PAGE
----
Know Your Limits – top ten tips to ‘rethink your drink’

    1. Decide on your ultimate goal. Do you want to cut down to a set daily amount? Maybe you want to avoid binge drinking? Or perhaps you would like to give up alcohol altogether?
    2. Pick a day of the next week to start cutting down. Go for a day when you are less likely to be under pressure, so it’s easier to avoid alcohol.
    3. Keep a drink diary. Writing this on a regular basis will help you to work out how much you’re drinking. You can also start a drinks diary online or via your smart phone at
    4. Work out how you can avoid situations that you know will encourage you to drink. For example, if you’re going out with friends suggest the cinema instead of the pub.
    5. Pace yourself. Try drinking each drink more slowly or alternating alcoholic drinks with soft or low alcohol ones.
    6. Find something else to do while you drink, like playing darts or pool, or dancing. This will take your mind off your drinks and help you to slow down.
    7. Get out of the habit of drinking because you are stressed or have nothing else to do. Look for other ways to relax: activities like swimming or going for a walk will make you feel better and don’t involve alcohol.
    8. Take stock of your progress and make sure you give yourself credit where it’s due for your achievements so far. This will help you keep going to achieve your targets.
    9. Try to have at least two alcohol-free days a week. Choose days when you’re less likely to be in situations where you would usually drink alcohol. Always give your body a 48 hour break from booze if you do drink too much in one session
    10. Don’t give up! Changing a habit like drinking takes time and hard work, and sometimes it’s difficult to drink less. Focus on what you’ve achieved so far and reward yourself when you have met your drinking targets. If you do relapse, don’t stop, just set a new date to start cutting down again.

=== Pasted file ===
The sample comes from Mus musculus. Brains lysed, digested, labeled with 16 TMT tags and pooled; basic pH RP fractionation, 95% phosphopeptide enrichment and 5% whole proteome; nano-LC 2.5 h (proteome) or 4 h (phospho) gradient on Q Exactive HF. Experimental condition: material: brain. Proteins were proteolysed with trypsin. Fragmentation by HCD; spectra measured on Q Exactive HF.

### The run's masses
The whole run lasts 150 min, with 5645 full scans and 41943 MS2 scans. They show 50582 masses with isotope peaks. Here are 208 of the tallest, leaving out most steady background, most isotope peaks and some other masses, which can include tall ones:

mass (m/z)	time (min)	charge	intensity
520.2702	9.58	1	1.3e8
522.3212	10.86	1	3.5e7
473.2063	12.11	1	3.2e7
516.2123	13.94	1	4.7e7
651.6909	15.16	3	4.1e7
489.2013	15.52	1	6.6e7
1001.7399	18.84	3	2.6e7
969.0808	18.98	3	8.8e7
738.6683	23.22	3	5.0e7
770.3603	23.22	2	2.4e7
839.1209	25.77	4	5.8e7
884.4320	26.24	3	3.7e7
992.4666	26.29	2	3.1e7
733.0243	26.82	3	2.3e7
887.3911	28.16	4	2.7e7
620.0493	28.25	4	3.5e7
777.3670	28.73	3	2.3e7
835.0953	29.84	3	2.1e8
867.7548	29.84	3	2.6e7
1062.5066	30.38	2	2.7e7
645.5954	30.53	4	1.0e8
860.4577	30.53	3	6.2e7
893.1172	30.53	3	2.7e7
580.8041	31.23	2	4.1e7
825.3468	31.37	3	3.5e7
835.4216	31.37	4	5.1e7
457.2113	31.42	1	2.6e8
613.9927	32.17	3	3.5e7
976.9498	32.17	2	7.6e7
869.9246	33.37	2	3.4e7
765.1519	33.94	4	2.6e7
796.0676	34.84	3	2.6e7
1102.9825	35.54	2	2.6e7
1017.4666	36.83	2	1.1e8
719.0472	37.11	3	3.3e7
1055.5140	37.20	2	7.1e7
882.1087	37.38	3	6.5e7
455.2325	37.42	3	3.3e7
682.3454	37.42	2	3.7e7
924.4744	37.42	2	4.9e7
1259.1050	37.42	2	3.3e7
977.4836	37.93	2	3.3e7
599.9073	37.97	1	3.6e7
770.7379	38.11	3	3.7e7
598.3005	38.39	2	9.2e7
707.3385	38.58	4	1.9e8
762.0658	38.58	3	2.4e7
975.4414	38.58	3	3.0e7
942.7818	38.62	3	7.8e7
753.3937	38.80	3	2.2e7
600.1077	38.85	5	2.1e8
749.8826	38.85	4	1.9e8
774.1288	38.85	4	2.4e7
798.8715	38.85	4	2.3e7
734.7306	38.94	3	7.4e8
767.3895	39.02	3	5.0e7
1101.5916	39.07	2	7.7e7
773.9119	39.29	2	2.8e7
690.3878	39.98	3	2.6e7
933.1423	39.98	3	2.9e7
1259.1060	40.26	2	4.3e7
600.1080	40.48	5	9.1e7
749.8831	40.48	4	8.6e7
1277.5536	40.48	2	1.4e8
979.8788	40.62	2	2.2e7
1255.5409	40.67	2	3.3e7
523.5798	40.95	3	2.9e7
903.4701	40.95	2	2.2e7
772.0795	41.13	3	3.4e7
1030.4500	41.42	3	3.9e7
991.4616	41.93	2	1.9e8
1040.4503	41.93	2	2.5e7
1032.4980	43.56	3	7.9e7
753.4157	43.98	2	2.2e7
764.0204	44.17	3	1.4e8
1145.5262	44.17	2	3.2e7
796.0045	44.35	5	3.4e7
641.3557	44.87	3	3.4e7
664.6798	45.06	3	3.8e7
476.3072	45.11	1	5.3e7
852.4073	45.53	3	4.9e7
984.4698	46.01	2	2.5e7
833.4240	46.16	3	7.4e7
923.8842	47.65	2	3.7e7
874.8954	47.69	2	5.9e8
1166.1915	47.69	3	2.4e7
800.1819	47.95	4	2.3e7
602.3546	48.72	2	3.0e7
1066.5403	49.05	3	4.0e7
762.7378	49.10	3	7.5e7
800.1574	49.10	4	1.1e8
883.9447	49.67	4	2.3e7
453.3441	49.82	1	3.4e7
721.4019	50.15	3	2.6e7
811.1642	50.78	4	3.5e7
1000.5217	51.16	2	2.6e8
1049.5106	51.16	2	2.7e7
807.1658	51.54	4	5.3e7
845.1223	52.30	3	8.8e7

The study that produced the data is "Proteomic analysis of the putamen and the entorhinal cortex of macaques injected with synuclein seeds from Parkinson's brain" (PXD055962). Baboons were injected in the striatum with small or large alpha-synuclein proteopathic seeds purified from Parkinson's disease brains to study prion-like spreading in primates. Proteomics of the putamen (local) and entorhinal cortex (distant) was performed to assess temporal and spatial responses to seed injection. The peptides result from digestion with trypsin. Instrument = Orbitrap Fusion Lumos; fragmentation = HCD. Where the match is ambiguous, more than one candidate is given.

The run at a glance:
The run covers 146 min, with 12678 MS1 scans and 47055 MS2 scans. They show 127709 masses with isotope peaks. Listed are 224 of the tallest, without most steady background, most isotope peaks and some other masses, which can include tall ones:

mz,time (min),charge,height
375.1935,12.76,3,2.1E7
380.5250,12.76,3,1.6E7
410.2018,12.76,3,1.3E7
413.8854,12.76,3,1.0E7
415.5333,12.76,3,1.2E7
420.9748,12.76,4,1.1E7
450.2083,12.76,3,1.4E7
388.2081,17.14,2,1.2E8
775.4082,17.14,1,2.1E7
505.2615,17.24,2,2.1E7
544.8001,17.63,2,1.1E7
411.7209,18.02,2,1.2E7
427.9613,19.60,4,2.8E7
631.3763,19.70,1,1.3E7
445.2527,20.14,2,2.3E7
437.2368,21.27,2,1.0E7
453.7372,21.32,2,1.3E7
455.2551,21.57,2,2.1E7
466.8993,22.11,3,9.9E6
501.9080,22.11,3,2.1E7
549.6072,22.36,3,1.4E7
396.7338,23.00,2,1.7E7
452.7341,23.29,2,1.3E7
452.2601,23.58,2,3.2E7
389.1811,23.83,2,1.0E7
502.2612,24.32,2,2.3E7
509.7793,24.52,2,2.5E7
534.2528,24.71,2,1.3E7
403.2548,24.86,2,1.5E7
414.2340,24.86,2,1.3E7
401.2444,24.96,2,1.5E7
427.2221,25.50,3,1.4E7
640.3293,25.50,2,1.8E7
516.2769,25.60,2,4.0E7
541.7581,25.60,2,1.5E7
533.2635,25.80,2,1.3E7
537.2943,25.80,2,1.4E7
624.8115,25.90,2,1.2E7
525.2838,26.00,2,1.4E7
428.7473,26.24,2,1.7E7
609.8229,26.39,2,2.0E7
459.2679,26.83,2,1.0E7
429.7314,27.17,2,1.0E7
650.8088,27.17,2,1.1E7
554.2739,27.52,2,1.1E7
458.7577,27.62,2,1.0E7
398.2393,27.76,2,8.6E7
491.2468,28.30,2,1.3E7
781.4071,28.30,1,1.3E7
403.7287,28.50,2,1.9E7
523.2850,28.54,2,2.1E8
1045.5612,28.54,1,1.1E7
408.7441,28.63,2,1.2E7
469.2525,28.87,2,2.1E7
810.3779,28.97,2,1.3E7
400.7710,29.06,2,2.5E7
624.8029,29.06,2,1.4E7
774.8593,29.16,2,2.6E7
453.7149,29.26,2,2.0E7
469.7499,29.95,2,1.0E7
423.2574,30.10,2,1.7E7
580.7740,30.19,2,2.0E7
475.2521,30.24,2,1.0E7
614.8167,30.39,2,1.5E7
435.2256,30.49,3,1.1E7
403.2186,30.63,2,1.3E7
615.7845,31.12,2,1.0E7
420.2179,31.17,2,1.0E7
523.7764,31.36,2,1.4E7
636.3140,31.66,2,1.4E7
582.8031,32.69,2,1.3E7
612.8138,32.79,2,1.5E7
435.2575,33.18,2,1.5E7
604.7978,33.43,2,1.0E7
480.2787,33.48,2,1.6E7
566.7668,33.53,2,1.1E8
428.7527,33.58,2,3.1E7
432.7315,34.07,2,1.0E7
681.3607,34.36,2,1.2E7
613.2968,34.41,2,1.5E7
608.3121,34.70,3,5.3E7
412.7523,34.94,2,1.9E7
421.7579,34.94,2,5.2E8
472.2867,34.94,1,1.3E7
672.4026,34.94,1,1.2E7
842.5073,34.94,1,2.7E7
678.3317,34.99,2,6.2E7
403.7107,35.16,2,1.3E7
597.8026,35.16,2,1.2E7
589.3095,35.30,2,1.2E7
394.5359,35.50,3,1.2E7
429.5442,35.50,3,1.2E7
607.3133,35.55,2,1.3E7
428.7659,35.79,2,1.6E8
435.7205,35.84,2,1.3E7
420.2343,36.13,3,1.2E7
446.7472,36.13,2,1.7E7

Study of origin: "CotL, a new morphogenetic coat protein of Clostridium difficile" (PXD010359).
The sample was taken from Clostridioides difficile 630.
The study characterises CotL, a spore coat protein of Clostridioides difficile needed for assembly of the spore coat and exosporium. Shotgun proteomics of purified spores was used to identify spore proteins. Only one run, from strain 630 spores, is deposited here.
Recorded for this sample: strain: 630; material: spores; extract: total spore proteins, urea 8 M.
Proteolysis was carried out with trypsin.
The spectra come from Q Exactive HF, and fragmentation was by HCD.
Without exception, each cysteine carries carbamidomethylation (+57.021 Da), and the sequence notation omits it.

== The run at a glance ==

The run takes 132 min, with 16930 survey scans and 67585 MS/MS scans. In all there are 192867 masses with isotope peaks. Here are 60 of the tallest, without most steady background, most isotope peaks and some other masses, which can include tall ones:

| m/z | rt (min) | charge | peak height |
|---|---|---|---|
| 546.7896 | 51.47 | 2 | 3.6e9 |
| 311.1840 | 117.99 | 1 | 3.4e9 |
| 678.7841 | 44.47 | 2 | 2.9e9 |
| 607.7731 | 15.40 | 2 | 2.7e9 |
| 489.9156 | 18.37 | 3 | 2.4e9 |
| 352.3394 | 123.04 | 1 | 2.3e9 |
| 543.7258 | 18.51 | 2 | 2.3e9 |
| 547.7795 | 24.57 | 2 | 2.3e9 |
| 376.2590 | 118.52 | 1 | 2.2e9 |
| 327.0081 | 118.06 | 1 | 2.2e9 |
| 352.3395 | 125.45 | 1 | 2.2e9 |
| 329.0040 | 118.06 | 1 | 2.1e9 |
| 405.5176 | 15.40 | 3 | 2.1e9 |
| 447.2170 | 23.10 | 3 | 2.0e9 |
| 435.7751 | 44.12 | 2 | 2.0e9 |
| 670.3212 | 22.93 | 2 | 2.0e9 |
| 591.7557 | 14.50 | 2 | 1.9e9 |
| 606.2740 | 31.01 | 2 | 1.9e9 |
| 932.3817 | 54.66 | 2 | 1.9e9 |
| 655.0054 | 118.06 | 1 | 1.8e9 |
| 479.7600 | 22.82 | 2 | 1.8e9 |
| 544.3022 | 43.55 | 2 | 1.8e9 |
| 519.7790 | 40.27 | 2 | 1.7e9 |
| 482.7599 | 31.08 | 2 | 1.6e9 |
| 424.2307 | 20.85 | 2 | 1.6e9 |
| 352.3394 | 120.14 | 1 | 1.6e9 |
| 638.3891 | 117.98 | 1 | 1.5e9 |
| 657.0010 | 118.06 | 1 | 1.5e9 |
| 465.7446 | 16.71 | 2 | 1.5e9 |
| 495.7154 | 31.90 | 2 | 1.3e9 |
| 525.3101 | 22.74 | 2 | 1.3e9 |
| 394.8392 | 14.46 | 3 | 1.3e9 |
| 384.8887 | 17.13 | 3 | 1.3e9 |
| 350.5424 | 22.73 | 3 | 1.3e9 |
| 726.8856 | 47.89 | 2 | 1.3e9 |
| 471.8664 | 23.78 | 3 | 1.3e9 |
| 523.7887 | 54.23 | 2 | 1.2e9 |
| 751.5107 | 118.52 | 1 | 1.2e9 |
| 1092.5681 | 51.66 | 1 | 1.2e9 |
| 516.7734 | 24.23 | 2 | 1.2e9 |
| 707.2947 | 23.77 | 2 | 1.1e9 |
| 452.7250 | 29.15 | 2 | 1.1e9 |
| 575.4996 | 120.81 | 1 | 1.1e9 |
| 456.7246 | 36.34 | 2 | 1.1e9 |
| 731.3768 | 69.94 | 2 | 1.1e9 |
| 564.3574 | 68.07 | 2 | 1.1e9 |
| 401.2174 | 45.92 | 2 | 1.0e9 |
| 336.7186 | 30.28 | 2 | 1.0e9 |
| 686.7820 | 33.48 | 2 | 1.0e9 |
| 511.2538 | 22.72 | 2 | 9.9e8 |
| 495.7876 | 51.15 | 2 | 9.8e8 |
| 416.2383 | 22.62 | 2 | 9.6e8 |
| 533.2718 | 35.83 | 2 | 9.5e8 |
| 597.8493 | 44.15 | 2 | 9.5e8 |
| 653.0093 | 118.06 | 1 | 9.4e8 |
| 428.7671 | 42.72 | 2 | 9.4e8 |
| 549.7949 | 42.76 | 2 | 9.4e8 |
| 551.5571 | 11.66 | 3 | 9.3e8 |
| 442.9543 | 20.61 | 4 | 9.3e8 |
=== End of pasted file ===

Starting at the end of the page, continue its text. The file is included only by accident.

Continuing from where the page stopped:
Need help with drug and alcohol treatment services?

Help and support for Adults
Single point of entry for adults (18+) – 0845 6036993
Adults who are concerned about their drinking can contact a single point of entry telephone service on 0845 6036993. This service is run on behalf of Wiltshire partners by New Highway. It covers all of Wiltshire and is for adults (18+). Assessments will initially be carried out over the telephone, although appointments can be made at a satellite venue if preferred.

If you are not sure where to start when it comes to drug and alcohol treatment services, or if you are already involved with treatment services but need additional support to combat addiction, then contact Wiltshire Addiction Support Project (WASP). These services are open to anyone over 18.

Help and support for children and young people

MOTIV8 South Wilts – Young People’s Drug and Alcohol Treatment ServiceThe service provides a number of core treatment options, including:

  1. supporting young people aged 18 and under who feel they have a problem with drugs and/or alcohol
  2. advice& information
  3. services for pregnant young women who are using substance
  4. shared care, including prescribing
  5. healthy living and health promotion
  6. harm reduction advice
  7. an understanding of the risks of substance use and misuse
  8. advocacy – support young people and act on their behalf to help them achieve what they want
  9. individual one-to-one work
  10. access to family work
  11. helping young people to access other services that may be relevant.

Who can use the service?
Young people under the age of 18 who are resident within Wiltshire Council area.

Contact Details :
Address : We are based county-wide. We will meet you at a convenient meeting place of your choice.